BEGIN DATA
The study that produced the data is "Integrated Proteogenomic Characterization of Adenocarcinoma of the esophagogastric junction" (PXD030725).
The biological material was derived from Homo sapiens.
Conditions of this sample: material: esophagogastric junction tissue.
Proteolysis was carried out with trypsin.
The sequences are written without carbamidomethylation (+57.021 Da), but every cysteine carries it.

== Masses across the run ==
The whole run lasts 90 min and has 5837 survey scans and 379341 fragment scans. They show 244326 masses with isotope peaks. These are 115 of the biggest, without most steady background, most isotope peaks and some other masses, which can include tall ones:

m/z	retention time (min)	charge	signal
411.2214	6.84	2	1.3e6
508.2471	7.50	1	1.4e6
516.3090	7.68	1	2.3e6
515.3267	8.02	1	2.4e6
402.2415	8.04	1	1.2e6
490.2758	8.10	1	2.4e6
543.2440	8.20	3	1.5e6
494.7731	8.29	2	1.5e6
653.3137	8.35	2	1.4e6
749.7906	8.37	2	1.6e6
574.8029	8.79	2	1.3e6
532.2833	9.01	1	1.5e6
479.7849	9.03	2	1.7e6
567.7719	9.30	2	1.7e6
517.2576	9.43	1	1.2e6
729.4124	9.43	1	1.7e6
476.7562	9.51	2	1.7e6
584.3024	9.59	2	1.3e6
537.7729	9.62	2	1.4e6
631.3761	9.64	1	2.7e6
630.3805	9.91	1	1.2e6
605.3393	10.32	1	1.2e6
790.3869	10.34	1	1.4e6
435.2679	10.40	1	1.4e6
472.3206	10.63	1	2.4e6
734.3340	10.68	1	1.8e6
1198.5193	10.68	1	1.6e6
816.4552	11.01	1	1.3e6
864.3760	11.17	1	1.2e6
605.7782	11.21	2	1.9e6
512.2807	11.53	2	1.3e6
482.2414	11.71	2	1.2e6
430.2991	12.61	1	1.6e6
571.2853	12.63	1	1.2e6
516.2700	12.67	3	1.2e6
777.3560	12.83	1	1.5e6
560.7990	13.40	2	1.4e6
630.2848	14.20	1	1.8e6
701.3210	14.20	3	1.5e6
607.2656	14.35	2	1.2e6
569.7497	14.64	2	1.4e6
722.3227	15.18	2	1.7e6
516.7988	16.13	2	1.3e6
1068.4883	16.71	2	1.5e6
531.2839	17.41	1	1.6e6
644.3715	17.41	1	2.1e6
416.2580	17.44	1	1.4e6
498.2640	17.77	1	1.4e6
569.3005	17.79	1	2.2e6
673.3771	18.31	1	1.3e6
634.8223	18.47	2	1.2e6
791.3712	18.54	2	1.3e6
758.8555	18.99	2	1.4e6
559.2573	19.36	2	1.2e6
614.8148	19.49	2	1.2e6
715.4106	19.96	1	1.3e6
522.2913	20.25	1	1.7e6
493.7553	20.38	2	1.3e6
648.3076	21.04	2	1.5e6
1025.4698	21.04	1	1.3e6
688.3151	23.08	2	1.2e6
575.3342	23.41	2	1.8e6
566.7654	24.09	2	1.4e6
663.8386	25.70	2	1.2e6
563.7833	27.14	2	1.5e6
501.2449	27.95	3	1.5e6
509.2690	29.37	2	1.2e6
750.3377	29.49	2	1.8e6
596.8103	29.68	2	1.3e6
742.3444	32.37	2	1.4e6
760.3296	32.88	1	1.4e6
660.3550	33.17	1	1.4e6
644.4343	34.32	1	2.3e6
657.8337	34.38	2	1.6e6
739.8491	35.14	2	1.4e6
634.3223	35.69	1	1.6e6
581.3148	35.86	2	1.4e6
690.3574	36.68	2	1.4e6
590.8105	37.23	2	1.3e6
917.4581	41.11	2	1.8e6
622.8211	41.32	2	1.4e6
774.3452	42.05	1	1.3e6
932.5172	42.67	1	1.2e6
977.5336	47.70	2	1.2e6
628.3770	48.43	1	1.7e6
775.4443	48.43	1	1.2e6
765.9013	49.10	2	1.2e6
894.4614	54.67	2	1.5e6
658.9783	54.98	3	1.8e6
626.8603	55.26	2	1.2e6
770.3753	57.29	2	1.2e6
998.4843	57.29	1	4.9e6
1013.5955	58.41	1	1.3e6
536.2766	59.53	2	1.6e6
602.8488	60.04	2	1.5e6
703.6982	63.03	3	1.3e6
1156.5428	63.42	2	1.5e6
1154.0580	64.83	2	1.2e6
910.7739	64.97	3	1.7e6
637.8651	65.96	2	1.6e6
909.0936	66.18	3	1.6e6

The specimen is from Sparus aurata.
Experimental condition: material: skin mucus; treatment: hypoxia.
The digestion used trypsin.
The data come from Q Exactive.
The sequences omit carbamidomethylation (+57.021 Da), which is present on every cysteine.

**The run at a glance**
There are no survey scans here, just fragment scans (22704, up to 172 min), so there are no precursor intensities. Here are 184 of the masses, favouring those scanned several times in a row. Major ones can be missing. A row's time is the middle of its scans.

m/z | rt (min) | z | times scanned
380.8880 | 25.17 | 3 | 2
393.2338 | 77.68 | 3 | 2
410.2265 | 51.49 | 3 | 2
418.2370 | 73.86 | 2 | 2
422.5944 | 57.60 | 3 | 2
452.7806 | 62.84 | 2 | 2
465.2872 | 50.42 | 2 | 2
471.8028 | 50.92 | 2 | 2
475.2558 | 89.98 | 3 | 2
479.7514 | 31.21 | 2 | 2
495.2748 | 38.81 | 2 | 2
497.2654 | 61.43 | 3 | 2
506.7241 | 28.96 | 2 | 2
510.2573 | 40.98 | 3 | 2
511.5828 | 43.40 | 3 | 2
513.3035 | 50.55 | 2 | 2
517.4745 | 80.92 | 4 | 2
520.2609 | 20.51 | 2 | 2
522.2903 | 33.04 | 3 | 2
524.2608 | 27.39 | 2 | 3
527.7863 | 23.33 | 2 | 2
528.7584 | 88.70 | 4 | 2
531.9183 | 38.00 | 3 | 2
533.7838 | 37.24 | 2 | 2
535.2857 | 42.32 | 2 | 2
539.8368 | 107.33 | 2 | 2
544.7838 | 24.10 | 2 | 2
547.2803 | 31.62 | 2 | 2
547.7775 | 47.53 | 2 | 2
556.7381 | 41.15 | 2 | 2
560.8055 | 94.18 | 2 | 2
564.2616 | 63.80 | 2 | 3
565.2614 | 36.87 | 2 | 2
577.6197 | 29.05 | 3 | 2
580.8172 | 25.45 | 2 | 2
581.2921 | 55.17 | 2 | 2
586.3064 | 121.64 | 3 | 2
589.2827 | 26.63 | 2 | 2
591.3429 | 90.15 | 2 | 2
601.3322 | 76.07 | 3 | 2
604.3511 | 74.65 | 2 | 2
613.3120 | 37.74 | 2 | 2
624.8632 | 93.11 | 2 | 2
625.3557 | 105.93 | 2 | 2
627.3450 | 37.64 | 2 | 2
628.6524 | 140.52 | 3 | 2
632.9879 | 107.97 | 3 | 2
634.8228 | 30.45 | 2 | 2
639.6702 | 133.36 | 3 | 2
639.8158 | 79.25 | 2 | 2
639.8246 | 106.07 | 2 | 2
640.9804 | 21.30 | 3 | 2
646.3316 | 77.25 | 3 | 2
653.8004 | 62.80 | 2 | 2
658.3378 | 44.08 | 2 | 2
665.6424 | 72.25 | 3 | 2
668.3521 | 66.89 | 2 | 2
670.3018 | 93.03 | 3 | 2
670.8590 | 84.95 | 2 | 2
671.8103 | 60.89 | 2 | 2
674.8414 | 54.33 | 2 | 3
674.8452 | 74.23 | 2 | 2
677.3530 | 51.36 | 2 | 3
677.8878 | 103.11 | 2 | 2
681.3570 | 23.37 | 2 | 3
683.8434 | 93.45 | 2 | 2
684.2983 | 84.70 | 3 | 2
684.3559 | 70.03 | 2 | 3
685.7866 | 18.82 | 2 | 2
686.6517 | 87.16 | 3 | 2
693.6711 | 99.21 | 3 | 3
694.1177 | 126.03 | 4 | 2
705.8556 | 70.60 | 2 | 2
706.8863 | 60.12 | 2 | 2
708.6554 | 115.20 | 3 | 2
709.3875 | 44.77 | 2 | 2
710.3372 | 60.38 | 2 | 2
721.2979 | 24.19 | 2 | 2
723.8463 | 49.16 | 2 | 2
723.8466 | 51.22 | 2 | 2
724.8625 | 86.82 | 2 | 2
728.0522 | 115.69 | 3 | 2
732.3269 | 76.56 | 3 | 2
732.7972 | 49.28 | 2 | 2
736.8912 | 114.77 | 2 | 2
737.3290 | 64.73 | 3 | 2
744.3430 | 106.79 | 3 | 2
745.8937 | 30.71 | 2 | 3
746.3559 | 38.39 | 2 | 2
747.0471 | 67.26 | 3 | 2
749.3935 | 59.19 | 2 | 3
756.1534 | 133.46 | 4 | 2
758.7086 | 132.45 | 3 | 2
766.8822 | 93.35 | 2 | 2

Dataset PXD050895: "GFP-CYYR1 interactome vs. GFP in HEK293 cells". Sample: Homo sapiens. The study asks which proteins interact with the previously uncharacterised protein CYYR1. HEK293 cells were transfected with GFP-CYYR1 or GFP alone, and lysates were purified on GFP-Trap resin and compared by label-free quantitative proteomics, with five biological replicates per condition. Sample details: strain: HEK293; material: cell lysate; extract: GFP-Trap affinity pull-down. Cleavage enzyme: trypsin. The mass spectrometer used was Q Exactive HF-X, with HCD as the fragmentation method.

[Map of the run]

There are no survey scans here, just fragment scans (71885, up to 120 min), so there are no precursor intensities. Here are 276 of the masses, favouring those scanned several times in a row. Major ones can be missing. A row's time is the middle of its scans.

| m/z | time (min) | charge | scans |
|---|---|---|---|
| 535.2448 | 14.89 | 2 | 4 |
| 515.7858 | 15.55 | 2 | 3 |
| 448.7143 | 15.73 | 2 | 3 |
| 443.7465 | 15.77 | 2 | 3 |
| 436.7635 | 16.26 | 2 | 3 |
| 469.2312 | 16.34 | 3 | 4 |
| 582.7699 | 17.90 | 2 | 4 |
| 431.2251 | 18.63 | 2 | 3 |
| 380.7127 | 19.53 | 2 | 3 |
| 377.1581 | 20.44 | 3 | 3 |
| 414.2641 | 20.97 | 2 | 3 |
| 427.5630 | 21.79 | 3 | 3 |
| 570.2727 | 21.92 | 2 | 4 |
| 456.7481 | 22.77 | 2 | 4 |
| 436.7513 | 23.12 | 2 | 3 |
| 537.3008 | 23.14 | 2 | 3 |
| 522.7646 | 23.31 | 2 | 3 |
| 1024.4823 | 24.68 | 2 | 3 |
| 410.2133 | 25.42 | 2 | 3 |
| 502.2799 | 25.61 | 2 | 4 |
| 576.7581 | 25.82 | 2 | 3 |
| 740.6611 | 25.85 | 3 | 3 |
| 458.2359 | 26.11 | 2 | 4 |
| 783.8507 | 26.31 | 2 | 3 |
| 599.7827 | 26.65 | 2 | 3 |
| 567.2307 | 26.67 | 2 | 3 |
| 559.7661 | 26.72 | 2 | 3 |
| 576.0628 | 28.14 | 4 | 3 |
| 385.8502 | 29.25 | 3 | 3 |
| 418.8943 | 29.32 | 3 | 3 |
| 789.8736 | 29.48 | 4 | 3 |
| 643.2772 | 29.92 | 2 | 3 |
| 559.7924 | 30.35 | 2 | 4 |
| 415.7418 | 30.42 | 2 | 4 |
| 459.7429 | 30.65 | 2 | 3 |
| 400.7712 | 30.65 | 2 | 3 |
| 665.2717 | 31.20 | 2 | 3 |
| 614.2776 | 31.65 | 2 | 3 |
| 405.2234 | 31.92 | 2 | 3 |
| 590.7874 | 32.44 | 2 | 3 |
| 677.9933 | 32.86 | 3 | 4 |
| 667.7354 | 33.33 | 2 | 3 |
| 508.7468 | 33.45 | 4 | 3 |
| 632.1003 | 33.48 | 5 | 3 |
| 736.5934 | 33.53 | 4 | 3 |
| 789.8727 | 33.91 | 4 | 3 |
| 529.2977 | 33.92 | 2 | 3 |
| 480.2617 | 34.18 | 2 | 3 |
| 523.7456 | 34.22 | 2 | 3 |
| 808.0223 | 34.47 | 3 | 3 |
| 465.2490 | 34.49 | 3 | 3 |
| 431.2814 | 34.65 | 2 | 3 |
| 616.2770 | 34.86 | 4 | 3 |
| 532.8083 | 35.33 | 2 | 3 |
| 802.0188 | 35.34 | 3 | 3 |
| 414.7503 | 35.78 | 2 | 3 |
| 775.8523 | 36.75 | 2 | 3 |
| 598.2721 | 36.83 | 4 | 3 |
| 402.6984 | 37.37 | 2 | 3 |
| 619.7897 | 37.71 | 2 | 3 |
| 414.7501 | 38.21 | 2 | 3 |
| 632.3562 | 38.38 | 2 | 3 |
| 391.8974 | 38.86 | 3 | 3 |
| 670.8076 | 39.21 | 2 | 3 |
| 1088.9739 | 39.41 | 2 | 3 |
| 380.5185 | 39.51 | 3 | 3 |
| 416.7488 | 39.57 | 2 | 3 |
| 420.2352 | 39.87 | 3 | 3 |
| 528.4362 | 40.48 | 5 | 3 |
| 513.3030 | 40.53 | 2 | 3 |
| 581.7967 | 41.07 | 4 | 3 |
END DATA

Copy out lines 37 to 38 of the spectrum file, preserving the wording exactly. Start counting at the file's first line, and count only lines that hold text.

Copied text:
864.3760	11.17	1	1.2e6
605.7782	11.21	2	1.9e6